Volume Regulation of Murine T Lymphocytes Relies on Voltage-dependent and Two-pore Domain Potassium Channels
Biochimica Et Biophysica Acta. Aug, 2011 | Pubmed ID: 21575593
A variety of ion channels are supposed to orchestrate the homoeostatic volume regulation in T lymphocytes. However, the relative contribution of different potassium channels to the osmotic volume regulation and in particular to the regulatory volume decrease (RVD) in T cells is far from clear. This study explores a putative role of the newly identified K(2P) channels (TASK1, TASK2, TASK3 and TRESK) along with the voltage-gated potassium channel K(V)1.3 and the calcium-activated potassium channel K(Ca)3.1 in the RVD of murine T lymphocytes, using genetic and pharmacological approaches. K(2P) channel knockouts exerted profound effects on the osmotic properties of murine T lymphocytes, as revealed by reduced water and RVD-related solute permeabilities. Moreover, both genetic and pharmacological data proved a key role of K(V)1.3 and TASK2 channels in the RVD of murine T cells exposed to hypotonic saline. Our experiments demonstrate a leading role of potassium channels in the osmoregulation of T lymphocytes under different conditions. In summary, the present study sheds new light on the complex and partially redundant network of potassium channels involved in the basic physiological process of the cellular volume homeostasis and extends the repertoire of potassium channels by the family of K(2P) channels.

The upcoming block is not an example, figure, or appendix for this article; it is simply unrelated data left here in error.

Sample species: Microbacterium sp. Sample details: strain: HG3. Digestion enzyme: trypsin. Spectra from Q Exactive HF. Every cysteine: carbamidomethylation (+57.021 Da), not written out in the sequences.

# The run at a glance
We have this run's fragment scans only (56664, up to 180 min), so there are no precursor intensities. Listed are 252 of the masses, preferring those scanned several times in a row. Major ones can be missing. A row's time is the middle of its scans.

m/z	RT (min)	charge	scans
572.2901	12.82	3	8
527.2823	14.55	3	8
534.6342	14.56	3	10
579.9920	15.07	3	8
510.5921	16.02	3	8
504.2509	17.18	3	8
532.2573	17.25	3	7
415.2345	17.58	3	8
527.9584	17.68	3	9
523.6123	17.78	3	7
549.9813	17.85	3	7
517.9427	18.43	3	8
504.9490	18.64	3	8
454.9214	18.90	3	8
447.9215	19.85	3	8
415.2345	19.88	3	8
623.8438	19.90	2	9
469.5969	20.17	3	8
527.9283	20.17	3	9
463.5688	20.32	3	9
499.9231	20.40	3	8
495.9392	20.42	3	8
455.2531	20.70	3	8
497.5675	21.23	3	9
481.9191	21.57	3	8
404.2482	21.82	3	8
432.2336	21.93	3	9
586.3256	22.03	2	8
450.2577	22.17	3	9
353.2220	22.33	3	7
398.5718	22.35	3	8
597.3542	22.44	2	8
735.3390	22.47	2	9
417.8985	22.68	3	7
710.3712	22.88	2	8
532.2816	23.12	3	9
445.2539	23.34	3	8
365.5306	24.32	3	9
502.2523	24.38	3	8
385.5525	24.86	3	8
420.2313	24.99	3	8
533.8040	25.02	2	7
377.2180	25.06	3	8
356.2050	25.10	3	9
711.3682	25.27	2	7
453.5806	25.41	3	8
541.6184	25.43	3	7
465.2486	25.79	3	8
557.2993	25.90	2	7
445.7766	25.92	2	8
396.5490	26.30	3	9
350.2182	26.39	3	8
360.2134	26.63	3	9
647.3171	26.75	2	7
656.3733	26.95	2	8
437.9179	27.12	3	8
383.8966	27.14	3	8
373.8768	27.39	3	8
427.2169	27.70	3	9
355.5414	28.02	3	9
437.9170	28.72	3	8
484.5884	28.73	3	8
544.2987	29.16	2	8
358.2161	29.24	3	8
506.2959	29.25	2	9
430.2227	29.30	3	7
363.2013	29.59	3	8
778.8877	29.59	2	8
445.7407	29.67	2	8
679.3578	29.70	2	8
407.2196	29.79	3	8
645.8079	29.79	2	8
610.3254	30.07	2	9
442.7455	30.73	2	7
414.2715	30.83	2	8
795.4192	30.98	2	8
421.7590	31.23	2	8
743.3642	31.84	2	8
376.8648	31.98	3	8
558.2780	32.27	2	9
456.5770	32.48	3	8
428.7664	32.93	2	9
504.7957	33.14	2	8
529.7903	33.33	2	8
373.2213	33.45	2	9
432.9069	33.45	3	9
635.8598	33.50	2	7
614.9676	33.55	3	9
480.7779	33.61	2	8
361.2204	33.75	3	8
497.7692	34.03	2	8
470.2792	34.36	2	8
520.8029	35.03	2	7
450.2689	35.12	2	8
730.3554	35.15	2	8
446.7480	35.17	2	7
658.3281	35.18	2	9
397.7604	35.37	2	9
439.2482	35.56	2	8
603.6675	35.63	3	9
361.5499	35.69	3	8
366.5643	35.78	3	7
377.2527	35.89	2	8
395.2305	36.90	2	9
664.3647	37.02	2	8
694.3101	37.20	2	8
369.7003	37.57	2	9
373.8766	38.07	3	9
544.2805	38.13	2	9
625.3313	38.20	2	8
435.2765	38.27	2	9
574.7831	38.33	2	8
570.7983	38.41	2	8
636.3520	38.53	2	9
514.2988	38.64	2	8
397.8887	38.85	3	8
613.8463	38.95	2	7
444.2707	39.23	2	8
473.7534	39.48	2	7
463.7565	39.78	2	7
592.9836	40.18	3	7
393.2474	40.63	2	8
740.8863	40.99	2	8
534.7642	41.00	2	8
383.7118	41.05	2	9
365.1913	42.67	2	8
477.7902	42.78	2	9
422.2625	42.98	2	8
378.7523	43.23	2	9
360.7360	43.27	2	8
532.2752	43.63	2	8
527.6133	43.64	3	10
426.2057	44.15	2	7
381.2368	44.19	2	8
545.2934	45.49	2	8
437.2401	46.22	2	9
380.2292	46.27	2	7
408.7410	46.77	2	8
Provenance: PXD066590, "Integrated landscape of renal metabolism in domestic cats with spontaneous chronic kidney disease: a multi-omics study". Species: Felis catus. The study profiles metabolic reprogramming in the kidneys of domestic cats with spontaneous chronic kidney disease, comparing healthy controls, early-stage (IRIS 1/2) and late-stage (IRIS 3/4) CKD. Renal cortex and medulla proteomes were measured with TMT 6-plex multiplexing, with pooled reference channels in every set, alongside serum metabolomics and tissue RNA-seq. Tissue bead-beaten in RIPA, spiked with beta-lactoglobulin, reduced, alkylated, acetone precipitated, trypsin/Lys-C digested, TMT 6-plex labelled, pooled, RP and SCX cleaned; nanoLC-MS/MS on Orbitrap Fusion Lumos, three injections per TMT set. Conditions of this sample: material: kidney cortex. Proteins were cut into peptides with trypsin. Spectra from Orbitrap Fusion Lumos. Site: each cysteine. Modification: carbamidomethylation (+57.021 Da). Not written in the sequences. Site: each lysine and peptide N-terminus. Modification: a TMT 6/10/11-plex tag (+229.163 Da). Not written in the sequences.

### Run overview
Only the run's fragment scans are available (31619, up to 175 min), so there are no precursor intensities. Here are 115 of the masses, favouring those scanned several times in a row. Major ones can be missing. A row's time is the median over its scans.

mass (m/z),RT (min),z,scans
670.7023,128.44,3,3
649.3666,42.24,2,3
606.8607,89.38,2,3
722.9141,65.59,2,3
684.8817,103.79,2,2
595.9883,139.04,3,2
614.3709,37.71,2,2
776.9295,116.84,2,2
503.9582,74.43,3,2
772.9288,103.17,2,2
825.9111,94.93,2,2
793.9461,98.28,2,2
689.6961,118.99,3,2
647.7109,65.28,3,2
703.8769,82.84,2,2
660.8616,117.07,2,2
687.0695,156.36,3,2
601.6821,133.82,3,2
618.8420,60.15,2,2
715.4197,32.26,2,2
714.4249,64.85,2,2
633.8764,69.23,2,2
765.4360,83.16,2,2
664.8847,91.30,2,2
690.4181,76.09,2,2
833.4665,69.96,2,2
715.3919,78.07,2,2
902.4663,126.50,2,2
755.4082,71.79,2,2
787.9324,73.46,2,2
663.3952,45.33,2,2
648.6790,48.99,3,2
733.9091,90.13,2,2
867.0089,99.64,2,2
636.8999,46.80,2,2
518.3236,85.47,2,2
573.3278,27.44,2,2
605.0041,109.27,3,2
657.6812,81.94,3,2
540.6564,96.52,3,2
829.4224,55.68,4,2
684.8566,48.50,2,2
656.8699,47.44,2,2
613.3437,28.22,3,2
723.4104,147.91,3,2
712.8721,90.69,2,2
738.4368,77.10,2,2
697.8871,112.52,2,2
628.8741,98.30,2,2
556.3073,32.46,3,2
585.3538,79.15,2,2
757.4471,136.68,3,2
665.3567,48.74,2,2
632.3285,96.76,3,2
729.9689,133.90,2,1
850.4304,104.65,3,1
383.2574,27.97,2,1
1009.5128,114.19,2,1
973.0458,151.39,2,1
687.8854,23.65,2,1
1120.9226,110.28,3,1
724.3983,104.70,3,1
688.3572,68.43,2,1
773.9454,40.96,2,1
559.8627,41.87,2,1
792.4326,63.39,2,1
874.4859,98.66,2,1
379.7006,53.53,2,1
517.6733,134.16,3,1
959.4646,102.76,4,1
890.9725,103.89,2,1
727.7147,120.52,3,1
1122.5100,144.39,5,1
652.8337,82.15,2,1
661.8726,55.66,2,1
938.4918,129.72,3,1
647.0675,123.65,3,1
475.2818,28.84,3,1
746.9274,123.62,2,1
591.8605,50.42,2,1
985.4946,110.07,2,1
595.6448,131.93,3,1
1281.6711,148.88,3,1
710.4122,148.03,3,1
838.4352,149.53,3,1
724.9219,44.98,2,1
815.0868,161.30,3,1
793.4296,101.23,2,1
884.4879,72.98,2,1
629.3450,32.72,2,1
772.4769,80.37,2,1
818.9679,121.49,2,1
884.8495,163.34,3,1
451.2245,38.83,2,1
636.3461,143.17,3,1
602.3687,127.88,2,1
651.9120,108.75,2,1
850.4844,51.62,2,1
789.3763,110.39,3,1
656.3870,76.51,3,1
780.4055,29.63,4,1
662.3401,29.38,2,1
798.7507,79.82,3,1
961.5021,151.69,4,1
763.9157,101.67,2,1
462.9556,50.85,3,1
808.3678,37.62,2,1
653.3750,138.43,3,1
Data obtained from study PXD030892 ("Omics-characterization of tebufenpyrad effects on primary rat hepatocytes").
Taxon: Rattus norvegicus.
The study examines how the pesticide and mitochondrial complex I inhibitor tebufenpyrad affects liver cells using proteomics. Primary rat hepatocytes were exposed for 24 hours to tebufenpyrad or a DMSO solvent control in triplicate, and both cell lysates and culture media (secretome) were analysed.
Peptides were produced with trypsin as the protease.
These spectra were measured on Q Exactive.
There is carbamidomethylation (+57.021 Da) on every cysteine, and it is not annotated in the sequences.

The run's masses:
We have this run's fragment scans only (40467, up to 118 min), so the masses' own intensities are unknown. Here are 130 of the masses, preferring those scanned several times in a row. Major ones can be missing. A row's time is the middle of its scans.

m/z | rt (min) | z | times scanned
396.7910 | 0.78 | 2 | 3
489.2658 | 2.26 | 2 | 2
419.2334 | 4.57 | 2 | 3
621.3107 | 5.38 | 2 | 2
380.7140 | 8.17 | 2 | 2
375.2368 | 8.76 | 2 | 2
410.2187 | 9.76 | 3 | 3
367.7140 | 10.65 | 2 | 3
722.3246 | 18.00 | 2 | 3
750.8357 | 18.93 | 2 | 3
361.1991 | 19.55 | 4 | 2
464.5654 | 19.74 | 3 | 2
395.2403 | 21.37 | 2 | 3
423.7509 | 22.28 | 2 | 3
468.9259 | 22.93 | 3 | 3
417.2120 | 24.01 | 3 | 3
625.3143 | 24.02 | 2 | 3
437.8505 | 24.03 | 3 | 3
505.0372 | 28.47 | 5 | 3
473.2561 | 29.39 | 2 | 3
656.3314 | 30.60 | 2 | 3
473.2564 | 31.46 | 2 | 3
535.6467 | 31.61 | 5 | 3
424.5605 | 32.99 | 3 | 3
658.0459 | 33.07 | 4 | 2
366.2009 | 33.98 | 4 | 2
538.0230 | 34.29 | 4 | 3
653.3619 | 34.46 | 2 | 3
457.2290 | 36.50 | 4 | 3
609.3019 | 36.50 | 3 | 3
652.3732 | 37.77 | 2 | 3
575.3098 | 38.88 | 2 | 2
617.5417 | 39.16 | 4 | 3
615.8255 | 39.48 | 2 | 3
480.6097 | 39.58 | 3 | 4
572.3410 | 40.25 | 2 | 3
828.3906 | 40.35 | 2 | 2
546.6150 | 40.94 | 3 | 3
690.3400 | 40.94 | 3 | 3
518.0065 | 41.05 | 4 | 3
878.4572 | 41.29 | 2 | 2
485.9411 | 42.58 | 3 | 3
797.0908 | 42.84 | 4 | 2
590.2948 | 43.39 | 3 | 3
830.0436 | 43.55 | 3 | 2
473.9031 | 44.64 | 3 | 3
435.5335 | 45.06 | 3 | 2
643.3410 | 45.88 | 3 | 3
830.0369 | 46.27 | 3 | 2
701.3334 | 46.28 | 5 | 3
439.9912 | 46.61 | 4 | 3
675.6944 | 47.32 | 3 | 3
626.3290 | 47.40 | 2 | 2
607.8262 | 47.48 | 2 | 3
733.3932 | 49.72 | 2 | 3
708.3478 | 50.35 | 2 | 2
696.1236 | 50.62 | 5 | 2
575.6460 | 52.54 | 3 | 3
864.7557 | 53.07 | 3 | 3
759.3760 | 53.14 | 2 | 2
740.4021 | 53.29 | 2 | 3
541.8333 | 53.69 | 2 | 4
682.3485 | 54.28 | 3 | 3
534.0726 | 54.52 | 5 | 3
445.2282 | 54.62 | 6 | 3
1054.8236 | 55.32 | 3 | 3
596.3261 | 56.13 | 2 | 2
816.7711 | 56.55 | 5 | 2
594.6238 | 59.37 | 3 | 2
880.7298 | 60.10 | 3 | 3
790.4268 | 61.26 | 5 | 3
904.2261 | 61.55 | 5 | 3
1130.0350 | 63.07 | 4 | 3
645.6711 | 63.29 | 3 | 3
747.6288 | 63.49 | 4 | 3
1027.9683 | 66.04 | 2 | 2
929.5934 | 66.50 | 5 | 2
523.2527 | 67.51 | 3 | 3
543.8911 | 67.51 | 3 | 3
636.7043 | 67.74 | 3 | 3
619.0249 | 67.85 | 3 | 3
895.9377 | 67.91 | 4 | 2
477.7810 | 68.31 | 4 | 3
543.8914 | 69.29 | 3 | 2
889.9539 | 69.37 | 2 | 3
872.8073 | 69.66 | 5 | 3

Blockade of the Kinin Receptor B1 Protects from Autoimmune CNS Disease by Reducing Leukocyte Trafficking
Journal of Autoimmunity. Mar, 2011 | Pubmed ID: 21216565